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Crime Scene Photography. FOOTWEAR AND TIRE IMPRESSION EVIDENCE.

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Presentation on theme: "Crime Scene Photography. FOOTWEAR AND TIRE IMPRESSION EVIDENCE."— Presentation transcript:

1 Crime Scene Photography

2 FOOTWEAR AND TIRE IMPRESSION EVIDENCE

3 By Professor Bob Warnock and Jerry Dambrogio

4 FOOTWEAR EVIDENCE DIRECT PHYSICAL CONTACT TRANSFER OF CLASS AND OR INDIVIDUAL CHARACTERISTICS

5 IMPRESSION EVIDENCE objects or materials that have retained the characteristics of other objects or materials through physical contact Persons committing a crime leave footwear impressions en route to, at and exiting from the crime scene.

6 THREE-DEMENSIONAL IMPRESSIONS Are those that have significant depth, in addition to length and width. These are normally found in: Soil Sand Snow

7 THREE-DEMENSIONAL IMPRESSIONS n THREE-DEMENSIONAL IMPRESSIONS n Photograph Cast TWO-DEMENSIONAL IMPRESSIONS Photograph Collect substrate if Possible If not recover with appropriate technique

8 Three- Dimensional Impression Photograph Document Cast

9 Cold Weather Casting Partial melting of the original details due the heat generated by the setting of the casting material. Another common problem is the freezing of the casting material before the cast has set.

10 Cold Weather Casting Gray Auto Primer Snow Wax Addition of snow to the casting material during mixing. Potassium Sulfate

11 TWO –DEMENSIONAL IMPRESSIONS Positive impression An impression that results when a shoe deposits material onto a substrate. The residue visually represents the areas of the sole that actually came in contact with the surface.

12 TWO –DEMENSIONAL IMPRESSIONS Negative impression Is produced when the contact area of the shoe remove residue from a surface and in which the residue on the surface remains where the areas of sole did not come in contact with the surface. Negative impressions occur less frequently then positive impressions.

13 TWO –DEMENSIONAL IMPRESSIONS Dry origin residue impression. When shoes track across a dirty surface, the bottom of the soles will accumulate a coating of residue. If they then track onto a relatively clean surface, the same residue will be deposited in the form of footwear impressions.

14 TWO –DEMENSIONAL IMPRESSIONS Wet origin impression Impressions made when a clean shoe sole is wet or damp or the receiving surface is wet or damp. This type of impression may be enhanced with fingerprint powder.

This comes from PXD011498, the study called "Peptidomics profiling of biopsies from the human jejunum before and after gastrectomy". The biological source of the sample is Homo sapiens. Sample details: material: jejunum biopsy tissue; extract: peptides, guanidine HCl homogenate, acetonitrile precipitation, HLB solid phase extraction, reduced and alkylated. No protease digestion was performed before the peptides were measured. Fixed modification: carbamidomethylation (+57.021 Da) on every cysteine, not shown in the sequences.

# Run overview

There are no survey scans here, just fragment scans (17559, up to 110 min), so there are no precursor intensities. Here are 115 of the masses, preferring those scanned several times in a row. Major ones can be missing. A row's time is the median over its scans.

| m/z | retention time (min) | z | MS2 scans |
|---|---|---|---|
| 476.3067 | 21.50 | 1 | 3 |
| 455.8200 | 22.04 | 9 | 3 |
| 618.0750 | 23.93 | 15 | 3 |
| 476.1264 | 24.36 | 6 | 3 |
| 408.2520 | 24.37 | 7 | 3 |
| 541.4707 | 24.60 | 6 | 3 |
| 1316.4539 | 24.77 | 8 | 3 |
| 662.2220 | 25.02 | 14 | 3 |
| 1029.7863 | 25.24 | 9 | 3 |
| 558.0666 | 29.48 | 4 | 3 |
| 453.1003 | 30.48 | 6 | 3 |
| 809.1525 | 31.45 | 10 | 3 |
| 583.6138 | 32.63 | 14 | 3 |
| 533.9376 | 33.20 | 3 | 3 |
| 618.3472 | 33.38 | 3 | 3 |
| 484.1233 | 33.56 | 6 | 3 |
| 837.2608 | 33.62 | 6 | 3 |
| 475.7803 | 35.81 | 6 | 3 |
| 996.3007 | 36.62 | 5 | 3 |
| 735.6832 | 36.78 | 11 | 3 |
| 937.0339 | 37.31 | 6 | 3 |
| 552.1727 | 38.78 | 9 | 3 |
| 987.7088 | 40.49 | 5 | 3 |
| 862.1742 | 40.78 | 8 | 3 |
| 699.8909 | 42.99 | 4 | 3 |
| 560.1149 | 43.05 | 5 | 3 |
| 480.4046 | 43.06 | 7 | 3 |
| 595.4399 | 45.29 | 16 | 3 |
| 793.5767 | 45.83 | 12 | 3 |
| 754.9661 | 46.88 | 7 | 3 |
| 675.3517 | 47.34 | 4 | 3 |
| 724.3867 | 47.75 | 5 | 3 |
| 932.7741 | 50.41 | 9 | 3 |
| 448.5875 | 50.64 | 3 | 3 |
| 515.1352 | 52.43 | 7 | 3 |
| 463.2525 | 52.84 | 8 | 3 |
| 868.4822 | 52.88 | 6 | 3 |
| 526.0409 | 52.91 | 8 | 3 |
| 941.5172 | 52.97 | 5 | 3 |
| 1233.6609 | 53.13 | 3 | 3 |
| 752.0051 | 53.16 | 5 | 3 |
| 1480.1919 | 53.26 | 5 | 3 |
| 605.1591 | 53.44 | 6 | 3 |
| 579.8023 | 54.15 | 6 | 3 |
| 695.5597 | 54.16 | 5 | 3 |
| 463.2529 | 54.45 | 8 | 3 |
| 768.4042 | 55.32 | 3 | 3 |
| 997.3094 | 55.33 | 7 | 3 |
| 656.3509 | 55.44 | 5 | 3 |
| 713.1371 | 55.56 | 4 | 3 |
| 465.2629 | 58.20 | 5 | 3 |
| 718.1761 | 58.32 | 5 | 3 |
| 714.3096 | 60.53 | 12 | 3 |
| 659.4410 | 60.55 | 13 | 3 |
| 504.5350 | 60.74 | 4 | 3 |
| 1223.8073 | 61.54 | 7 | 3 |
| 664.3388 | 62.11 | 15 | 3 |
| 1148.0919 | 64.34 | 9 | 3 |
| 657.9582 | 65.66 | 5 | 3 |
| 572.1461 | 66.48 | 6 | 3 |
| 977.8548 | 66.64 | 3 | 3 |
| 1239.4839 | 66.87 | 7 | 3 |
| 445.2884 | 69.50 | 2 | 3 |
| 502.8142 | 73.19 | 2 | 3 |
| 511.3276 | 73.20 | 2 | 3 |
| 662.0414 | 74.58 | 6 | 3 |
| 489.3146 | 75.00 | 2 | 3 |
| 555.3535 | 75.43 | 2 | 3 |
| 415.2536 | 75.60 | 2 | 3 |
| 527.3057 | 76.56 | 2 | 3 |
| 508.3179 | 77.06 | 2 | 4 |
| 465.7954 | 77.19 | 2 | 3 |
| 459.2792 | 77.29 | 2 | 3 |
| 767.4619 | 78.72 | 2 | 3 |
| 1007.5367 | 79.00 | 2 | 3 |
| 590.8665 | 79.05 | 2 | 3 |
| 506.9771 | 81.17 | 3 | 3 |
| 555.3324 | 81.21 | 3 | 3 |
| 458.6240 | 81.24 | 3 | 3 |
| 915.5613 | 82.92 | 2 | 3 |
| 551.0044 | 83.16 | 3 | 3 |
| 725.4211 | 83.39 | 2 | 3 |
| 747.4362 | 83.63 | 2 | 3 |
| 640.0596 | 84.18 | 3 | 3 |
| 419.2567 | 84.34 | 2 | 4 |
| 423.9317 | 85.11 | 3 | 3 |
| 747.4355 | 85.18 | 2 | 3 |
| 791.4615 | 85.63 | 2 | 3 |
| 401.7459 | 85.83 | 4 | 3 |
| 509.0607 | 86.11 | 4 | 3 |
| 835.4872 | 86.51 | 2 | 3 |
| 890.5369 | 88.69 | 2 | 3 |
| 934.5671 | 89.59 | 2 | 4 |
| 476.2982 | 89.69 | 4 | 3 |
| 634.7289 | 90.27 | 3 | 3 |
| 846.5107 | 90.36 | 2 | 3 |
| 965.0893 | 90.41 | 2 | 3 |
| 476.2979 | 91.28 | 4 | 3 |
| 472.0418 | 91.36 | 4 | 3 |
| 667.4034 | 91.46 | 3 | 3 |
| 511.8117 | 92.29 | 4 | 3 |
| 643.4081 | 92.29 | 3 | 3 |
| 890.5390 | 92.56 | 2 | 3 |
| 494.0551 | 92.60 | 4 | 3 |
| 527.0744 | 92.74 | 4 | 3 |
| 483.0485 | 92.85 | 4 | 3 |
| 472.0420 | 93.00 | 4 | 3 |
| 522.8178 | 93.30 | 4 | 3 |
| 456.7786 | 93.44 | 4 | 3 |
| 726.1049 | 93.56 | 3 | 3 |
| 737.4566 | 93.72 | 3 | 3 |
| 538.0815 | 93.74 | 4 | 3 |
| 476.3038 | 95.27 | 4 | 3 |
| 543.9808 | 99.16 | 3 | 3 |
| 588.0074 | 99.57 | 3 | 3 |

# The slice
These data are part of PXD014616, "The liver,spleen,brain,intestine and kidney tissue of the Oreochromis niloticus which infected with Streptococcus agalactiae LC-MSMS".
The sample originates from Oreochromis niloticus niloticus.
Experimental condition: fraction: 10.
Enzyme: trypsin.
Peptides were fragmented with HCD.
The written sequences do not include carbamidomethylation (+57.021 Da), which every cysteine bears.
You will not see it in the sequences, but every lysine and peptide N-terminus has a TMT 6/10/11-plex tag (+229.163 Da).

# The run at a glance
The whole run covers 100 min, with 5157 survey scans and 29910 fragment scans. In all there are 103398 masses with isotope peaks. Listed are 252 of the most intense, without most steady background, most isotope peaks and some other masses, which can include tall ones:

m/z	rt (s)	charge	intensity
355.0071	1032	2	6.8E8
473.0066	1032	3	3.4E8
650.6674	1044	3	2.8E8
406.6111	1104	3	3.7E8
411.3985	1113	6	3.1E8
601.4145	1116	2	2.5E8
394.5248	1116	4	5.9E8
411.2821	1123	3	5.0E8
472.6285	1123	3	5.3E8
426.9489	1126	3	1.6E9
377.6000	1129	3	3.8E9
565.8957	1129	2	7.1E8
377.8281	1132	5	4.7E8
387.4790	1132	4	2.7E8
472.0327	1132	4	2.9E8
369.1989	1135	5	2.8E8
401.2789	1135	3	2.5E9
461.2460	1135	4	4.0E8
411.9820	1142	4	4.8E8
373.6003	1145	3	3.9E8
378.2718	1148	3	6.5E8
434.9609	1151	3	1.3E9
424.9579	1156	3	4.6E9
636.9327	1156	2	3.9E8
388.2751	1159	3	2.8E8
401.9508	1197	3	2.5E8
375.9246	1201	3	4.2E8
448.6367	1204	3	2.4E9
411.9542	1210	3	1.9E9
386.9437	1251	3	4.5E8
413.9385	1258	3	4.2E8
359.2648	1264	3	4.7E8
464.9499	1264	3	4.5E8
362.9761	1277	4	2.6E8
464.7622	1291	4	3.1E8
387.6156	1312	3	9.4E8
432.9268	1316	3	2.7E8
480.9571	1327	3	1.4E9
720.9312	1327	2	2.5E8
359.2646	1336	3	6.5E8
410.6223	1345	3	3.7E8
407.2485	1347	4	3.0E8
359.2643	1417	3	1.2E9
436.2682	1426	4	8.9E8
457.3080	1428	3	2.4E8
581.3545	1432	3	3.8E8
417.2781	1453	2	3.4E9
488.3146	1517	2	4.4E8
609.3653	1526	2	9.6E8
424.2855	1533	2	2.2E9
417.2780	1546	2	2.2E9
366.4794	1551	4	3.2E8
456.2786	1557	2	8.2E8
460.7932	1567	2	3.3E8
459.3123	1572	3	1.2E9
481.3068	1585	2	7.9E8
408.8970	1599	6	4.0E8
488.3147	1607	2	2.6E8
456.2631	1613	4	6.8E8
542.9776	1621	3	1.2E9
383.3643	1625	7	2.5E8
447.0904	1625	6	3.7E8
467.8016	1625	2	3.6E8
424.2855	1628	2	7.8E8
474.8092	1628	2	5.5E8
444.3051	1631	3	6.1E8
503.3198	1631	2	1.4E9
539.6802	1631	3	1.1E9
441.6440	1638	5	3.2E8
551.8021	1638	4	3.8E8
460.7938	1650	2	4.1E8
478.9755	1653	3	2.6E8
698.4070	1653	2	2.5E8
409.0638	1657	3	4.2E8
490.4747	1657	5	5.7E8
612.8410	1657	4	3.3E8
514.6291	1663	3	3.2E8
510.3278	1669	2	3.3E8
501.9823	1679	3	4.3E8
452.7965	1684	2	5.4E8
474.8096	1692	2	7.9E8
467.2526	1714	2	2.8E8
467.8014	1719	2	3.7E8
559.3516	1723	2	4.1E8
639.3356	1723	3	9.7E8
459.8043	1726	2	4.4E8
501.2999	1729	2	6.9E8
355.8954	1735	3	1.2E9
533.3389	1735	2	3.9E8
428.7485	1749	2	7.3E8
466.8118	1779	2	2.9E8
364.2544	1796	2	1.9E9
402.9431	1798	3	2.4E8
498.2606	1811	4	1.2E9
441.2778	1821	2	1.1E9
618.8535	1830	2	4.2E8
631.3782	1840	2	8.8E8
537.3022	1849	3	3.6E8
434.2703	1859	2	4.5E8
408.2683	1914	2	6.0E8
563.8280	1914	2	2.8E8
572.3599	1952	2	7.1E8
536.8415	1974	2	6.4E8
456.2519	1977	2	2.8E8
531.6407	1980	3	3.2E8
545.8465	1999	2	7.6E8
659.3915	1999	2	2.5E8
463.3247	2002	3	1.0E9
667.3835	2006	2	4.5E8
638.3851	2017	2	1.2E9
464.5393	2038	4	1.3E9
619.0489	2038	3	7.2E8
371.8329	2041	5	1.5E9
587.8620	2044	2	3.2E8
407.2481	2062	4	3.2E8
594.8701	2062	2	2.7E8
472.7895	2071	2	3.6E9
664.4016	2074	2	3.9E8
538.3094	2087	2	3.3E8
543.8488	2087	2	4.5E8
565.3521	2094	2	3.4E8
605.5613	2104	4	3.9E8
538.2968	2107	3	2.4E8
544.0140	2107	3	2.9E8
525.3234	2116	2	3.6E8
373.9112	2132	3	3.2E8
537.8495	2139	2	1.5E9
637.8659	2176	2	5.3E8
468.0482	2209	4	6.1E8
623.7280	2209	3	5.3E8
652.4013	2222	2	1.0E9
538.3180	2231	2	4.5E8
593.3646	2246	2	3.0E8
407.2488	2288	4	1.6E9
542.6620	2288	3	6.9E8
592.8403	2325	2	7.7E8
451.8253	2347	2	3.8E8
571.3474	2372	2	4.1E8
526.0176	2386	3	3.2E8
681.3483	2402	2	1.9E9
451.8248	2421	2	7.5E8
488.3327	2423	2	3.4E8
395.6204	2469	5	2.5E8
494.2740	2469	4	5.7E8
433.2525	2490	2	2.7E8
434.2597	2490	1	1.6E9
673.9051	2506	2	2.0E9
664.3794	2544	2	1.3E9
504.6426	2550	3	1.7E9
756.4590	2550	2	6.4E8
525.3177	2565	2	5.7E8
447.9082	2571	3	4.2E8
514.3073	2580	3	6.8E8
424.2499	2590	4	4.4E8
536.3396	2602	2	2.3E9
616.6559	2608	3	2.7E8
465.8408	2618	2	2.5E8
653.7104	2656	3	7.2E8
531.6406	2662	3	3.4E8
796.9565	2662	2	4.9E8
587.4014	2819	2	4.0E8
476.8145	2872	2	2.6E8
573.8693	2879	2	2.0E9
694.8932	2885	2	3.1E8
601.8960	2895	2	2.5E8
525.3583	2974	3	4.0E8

15 TWO-DEMENSIONAL Photography –Oblique Lighting Recover Substrate Lift Impression Gel-Lift Electrostatic Lifter Carbon Paper

16 Electrostatic Lifter The electrostatically charged lifting film is drawn down to the surface, and the dust particles in the impression are attracted to the lifting film. The construction of the film allows it to store the electrostatic charge, thus retaining the dust particles after the charge has been disconnected.

17 Electrostatic Dust Print Lifting Devices Used On: Paper Linoleum Seat Covers Wood Carpet Concrete Asphalt

18 Dust Impressions Used on dry dust impressions only….. The film with the impression is viewed with oblique lighting. Dust impression should be photographed prior to attempting to lift them.

19 Gel-Lifting Gel lifters contain a thick, non-aggressive, low-adhesive gelatin layer that permits the lifting of traces from almost every surface. View under oblique lighting. Photograph impression before lifting.

20 COMPARISON METHODOLOGY SIDE BY SIDE OVERLAYS COMPARISON MICROSCOPE

21 AREAS OF EXAMINATION DESIGN (FULL OR PARTIAL) Manufacturing Characteristics Physical Shape and Size Wear Characteristics Individual Identifying Characteristics

22 Nomenclature

23 CLASS CHARACTETRISTIC PHYSICAL SIZE SHAPE GENERAL DESIGN

24 Manufacturing Processes Molded processes, where the soles, once molded, represent their final size and shape. Cut processes, where soling material initially molded or formed, is then cut or trimmed in someway before reaching a final shape and size.

25 MOLDING PROCESSES Compression-Molded Outsoles Injection – Molded Outsoles Open-Pour Molding

26 Molded Processes

27 Calendering Processing Many variables occur during the calendaring operation that contribute to making the outsole material, and therefore the resulting outsoles extremely individual.

28 Cut Processes